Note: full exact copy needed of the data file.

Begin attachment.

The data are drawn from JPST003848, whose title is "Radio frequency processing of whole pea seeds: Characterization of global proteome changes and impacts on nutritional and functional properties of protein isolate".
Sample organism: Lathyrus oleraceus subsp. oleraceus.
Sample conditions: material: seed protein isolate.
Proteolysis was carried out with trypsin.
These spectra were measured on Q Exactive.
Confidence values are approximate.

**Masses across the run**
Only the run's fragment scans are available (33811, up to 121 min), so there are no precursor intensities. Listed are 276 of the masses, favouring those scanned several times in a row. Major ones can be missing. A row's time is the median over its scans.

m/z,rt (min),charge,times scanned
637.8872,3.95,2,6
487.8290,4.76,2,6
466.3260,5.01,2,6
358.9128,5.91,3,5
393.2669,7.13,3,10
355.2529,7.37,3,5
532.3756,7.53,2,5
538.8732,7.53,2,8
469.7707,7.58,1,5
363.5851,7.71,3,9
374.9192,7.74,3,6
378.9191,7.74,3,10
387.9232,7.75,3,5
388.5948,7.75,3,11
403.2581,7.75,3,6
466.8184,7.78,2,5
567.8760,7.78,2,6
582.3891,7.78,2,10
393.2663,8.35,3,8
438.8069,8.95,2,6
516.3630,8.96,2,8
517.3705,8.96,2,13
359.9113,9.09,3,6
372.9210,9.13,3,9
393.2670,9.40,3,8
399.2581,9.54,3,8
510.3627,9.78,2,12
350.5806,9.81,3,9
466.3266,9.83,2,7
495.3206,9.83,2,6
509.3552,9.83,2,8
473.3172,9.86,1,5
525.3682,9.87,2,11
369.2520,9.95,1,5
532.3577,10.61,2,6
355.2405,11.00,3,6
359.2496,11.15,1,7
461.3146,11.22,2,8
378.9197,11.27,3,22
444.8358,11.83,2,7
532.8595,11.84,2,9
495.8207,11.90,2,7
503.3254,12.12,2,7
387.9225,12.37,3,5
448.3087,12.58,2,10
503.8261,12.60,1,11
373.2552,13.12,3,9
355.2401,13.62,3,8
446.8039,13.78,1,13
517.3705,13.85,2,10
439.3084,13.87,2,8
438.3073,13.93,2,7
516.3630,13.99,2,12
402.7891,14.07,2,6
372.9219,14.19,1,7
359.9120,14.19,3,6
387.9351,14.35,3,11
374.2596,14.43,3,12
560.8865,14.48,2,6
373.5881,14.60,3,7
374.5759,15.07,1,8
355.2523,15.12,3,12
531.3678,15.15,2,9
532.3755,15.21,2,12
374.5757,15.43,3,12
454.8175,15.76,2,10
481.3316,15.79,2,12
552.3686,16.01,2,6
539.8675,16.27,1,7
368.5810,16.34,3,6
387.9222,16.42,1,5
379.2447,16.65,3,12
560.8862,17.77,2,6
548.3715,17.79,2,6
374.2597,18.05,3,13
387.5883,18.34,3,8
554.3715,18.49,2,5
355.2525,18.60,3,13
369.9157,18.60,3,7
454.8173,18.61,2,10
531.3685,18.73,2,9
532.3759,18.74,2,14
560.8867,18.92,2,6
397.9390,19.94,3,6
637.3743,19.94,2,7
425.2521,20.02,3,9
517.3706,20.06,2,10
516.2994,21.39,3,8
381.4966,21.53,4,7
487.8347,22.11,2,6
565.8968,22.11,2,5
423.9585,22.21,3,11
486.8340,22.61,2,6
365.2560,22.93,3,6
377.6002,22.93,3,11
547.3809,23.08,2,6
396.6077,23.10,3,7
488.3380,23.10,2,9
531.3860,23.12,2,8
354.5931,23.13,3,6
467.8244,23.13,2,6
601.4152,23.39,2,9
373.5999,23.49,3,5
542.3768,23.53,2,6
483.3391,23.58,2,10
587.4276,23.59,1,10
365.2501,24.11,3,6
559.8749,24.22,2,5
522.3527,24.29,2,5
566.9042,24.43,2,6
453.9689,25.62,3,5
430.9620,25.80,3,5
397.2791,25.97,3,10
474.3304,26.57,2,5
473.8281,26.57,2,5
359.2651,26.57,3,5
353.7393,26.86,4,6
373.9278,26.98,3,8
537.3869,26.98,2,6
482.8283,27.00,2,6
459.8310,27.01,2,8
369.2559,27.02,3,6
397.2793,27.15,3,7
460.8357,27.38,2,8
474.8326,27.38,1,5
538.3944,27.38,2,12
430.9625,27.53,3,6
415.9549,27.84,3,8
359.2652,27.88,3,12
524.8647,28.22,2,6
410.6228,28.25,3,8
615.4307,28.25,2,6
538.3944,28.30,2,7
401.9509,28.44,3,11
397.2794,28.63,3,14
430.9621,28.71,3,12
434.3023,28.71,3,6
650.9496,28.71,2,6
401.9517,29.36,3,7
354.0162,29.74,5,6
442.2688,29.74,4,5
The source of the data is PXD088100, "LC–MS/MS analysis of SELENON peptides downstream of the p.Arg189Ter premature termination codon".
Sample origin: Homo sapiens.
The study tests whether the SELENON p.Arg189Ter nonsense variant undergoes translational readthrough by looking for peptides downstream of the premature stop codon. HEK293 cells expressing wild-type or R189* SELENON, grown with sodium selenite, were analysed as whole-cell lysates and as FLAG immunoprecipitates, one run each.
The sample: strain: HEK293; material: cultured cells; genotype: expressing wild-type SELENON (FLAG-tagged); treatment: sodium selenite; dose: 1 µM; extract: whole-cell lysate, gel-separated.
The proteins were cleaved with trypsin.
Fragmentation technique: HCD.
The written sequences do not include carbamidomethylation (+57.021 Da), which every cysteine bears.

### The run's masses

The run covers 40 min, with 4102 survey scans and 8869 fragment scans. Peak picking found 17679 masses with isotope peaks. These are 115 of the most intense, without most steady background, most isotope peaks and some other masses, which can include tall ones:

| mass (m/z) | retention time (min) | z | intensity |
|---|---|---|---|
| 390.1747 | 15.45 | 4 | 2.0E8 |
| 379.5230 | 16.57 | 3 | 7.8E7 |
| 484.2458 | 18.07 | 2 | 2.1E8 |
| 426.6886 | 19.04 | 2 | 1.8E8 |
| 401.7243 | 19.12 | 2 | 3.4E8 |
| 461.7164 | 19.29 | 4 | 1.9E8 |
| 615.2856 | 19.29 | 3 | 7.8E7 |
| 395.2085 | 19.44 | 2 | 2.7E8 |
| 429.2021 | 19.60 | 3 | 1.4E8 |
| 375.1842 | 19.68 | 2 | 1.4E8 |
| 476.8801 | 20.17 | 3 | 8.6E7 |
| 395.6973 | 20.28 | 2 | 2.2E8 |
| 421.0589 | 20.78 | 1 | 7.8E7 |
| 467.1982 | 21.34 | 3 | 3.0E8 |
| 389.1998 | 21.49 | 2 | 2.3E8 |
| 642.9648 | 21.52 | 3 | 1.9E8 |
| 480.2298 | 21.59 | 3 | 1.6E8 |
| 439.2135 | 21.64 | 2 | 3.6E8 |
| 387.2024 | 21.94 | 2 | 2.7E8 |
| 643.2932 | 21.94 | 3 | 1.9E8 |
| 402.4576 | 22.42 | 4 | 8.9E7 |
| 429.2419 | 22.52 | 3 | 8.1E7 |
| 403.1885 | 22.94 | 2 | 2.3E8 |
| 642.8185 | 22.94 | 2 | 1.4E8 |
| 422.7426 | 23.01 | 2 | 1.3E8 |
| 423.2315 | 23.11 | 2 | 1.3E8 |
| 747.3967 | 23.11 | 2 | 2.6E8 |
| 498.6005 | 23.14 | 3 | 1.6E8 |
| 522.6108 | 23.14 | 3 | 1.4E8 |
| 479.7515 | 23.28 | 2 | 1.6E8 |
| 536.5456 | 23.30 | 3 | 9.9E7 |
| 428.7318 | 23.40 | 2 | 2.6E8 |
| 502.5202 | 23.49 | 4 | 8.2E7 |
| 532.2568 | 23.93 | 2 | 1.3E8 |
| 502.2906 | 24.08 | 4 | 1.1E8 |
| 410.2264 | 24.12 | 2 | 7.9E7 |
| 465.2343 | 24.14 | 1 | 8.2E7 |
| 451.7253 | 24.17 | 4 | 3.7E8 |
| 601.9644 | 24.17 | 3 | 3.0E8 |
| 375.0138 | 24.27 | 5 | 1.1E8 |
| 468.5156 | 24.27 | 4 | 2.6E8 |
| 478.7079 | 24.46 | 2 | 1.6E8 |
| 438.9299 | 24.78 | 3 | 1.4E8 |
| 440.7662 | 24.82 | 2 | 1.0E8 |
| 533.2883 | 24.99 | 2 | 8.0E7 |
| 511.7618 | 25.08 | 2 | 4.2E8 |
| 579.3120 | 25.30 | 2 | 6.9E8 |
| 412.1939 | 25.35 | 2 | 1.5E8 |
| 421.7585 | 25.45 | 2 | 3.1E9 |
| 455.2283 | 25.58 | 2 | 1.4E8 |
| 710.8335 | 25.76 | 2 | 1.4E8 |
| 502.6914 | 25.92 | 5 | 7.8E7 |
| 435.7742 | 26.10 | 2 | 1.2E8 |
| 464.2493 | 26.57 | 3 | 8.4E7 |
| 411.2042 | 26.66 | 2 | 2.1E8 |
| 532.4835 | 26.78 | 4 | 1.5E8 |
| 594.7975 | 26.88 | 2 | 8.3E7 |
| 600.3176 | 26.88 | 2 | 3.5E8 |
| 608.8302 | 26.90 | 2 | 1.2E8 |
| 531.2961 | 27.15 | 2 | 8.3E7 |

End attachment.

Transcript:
The data are drawn from JPST003848, whose title is "Radio frequency processing of whole pea seeds: Characterization of global proteome changes and impacts on nutritional and functional properties of protein isolate".
Sample organism: Lathyrus oleraceus subsp. oleraceus.
Sample conditions: material: seed protein isolate.
Proteolysis was carried out with trypsin.
These spectra were measured on Q Exactive.
Confidence values are approximate.

**Masses across the run**
Only the run's fragment scans are available (33811, up to 121 min), so there are no precursor intensities. Listed are 276 of the masses, favouring those scanned several times in a row. Major ones can be missing. A row's time is the median over its scans.

m/z,rt (min),charge,times scanned
637.8872,3.95,2,6
487.8290,4.76,2,6
466.3260,5.01,2,6
358.9128,5.91,3,5
393.2669,7.13,3,10
355.2529,7.37,3,5
532.3756,7.53,2,5
538.8732,7.53,2,8
469.7707,7.58,1,5
363.5851,7.71,3,9
374.9192,7.74,3,6
378.9191,7.74,3,10
387.9232,7.75,3,5
388.5948,7.75,3,11
403.2581,7.75,3,6
466.8184,7.78,2,5
567.8760,7.78,2,6
582.3891,7.78,2,10
393.2663,8.35,3,8
438.8069,8.95,2,6
516.3630,8.96,2,8
517.3705,8.96,2,13
359.9113,9.09,3,6
372.9210,9.13,3,9
393.2670,9.40,3,8
399.2581,9.54,3,8
510.3627,9.78,2,12
350.5806,9.81,3,9
466.3266,9.83,2,7
495.3206,9.83,2,6
509.3552,9.83,2,8
473.3172,9.86,1,5
525.3682,9.87,2,11
369.2520,9.95,1,5
532.3577,10.61,2,6
355.2405,11.00,3,6
359.2496,11.15,1,7
461.3146,11.22,2,8
378.9197,11.27,3,22
444.8358,11.83,2,7
532.8595,11.84,2,9
495.8207,11.90,2,7
503.3254,12.12,2,7
387.9225,12.37,3,5
448.3087,12.58,2,10
503.8261,12.60,1,11
373.2552,13.12,3,9
355.2401,13.62,3,8
446.8039,13.78,1,13
517.3705,13.85,2,10
439.3084,13.87,2,8
438.3073,13.93,2,7
516.3630,13.99,2,12
402.7891,14.07,2,6
372.9219,14.19,1,7
359.9120,14.19,3,6
387.9351,14.35,3,11
374.2596,14.43,3,12
560.8865,14.48,2,6
373.5881,14.60,3,7
374.5759,15.07,1,8
355.2523,15.12,3,12
531.3678,15.15,2,9
532.3755,15.21,2,12
374.5757,15.43,3,12
454.8175,15.76,2,10
481.3316,15.79,2,12
552.3686,16.01,2,6
539.8675,16.27,1,7
368.5810,16.34,3,6
387.9222,16.42,1,5
379.2447,16.65,3,12
560.8862,17.77,2,6
548.3715,17.79,2,6
374.2597,18.05,3,13
387.5883,18.34,3,8
554.3715,18.49,2,5
355.2525,18.60,3,13
369.9157,18.60,3,7
454.8173,18.61,2,10
531.3685,18.73,2,9
532.3759,18.74,2,14
560.8867,18.92,2,6
397.9390,19.94,3,6
637.3743,19.94,2,7
425.2521,20.02,3,9
517.3706,20.06,2,10
516.2994,21.39,3,8
381.4966,21.53,4,7
487.8347,22.11,2,6
565.8968,22.11,2,5
423.9585,22.21,3,11
486.8340,22.61,2,6
365.2560,22.93,3,6
377.6002,22.93,3,11
547.3809,23.08,2,6
396.6077,23.10,3,7
488.3380,23.10,2,9
531.3860,23.12,2,8
354.5931,23.13,3,6
467.8244,23.13,2,6
601.4152,23.39,2,9
373.5999,23.49,3,5
542.3768,23.53,2,6
483.3391,23.58,2,10
587.4276,23.59,1,10
365.2501,24.11,3,6
559.8749,24.22,2,5
522.3527,24.29,2,5
566.9042,24.43,2,6
453.9689,25.62,3,5
430.9620,25.80,3,5
397.2791,25.97,3,10
474.3304,26.57,2,5
473.8281,26.57,2,5
359.2651,26.57,3,5
353.7393,26.86,4,6
373.9278,26.98,3,8
537.3869,26.98,2,6
482.8283,27.00,2,6
459.8310,27.01,2,8
369.2559,27.02,3,6
397.2793,27.15,3,7
460.8357,27.38,2,8
474.8326,27.38,1,5
538.3944,27.38,2,12
430.9625,27.53,3,6
415.9549,27.84,3,8
359.2652,27.88,3,12
524.8647,28.22,2,6
410.6228,28.25,3,8
615.4307,28.25,2,6
538.3944,28.30,2,7
401.9509,28.44,3,11
397.2794,28.63,3,14
430.9621,28.71,3,12
434.3023,28.71,3,6
650.9496,28.71,2,6
401.9517,29.36,3,7
354.0162,29.74,5,6
442.2688,29.74,4,5
The source of the data is PXD088100, "LC–MS/MS analysis of SELENON peptides downstream of the p.Arg189Ter premature termination codon".
Sample origin: Homo sapiens.
The study tests whether the SELENON p.Arg189Ter nonsense variant undergoes translational readthrough by looking for peptides downstream of the premature stop codon. HEK293 cells expressing wild-type or R189* SELENON, grown with sodium selenite, were analysed as whole-cell lysates and as FLAG immunoprecipitates, one run each.
The sample: strain: HEK293; material: cultured cells; genotype: expressing wild-type SELENON (FLAG-tagged); treatment: sodium selenite; dose: 1 µM; extract: whole-cell lysate, gel-separated.
The proteins were cleaved with trypsin.
Fragmentation technique: HCD.
The written sequences do not include carbamidomethylation (+57.021 Da), which every cysteine bears.

### The run's masses

The run covers 40 min, with 4102 survey scans and 8869 fragment scans. Peak picking found 17679 masses with isotope peaks. These are 115 of the most intense, without most steady background, most isotope peaks and some other masses, which can include tall ones:

| mass (m/z) | retention time (min) | z | intensity |
|---|---|---|---|
| 390.1747 | 15.45 | 4 | 2.0E8 |
| 379.5230 | 16.57 | 3 | 7.8E7 |
| 484.2458 | 18.07 | 2 | 2.1E8 |
| 426.6886 | 19.04 | 2 | 1.8E8 |
| 401.7243 | 19.12 | 2 | 3.4E8 |
| 461.7164 | 19.29 | 4 | 1.9E8 |
| 615.2856 | 19.29 | 3 | 7.8E7 |
| 395.2085 | 19.44 | 2 | 2.7E8 |
| 429.2021 | 19.60 | 3 | 1.4E8 |
| 375.1842 | 19.68 | 2 | 1.4E8 |
| 476.8801 | 20.17 | 3 | 8.6E7 |
| 395.6973 | 20.28 | 2 | 2.2E8 |
| 421.0589 | 20.78 | 1 | 7.8E7 |
| 467.1982 | 21.34 | 3 | 3.0E8 |
| 389.1998 | 21.49 | 2 | 2.3E8 |
| 642.9648 | 21.52 | 3 | 1.9E8 |
| 480.2298 | 21.59 | 3 | 1.6E8 |
| 439.2135 | 21.64 | 2 | 3.6E8 |
| 387.2024 | 21.94 | 2 | 2.7E8 |
| 643.2932 | 21.94 | 3 | 1.9E8 |
| 402.4576 | 22.42 | 4 | 8.9E7 |
| 429.2419 | 22.52 | 3 | 8.1E7 |
| 403.1885 | 22.94 | 2 | 2.3E8 |
| 642.8185 | 22.94 | 2 | 1.4E8 |
| 422.7426 | 23.01 | 2 | 1.3E8 |
| 423.2315 | 23.11 | 2 | 1.3E8 |
| 747.3967 | 23.11 | 2 | 2.6E8 |
| 498.6005 | 23.14 | 3 | 1.6E8 |
| 522.6108 | 23.14 | 3 | 1.4E8 |
| 479.7515 | 23.28 | 2 | 1.6E8 |
| 536.5456 | 23.30 | 3 | 9.9E7 |
| 428.7318 | 23.40 | 2 | 2.6E8 |
| 502.5202 | 23.49 | 4 | 8.2E7 |
| 532.2568 | 23.93 | 2 | 1.3E8 |
| 502.2906 | 24.08 | 4 | 1.1E8 |
| 410.2264 | 24.12 | 2 | 7.9E7 |
| 465.2343 | 24.14 | 1 | 8.2E7 |
| 451.7253 | 24.17 | 4 | 3.7E8 |
| 601.9644 | 24.17 | 3 | 3.0E8 |
| 375.0138 | 24.27 | 5 | 1.1E8 |
| 468.5156 | 24.27 | 4 | 2.6E8 |
| 478.7079 | 24.46 | 2 | 1.6E8 |
| 438.9299 | 24.78 | 3 | 1.4E8 |
| 440.7662 | 24.82 | 2 | 1.0E8 |
| 533.2883 | 24.99 | 2 | 8.0E7 |
| 511.7618 | 25.08 | 2 | 4.2E8 |
| 579.3120 | 25.30 | 2 | 6.9E8 |
| 412.1939 | 25.35 | 2 | 1.5E8 |
| 421.7585 | 25.45 | 2 | 3.1E9 |
| 455.2283 | 25.58 | 2 | 1.4E8 |
| 710.8335 | 25.76 | 2 | 1.4E8 |
| 502.6914 | 25.92 | 5 | 7.8E7 |
| 435.7742 | 26.10 | 2 | 1.2E8 |
| 464.2493 | 26.57 | 3 | 8.4E7 |
| 411.2042 | 26.66 | 2 | 2.1E8 |
| 532.4835 | 26.78 | 4 | 1.5E8 |
| 594.7975 | 26.88 | 2 | 8.3E7 |
| 600.3176 | 26.88 | 2 | 3.5E8 |
| 608.8302 | 26.90 | 2 | 1.2E8 |
| 531.2961 | 27.15 | 2 | 8.3E7 |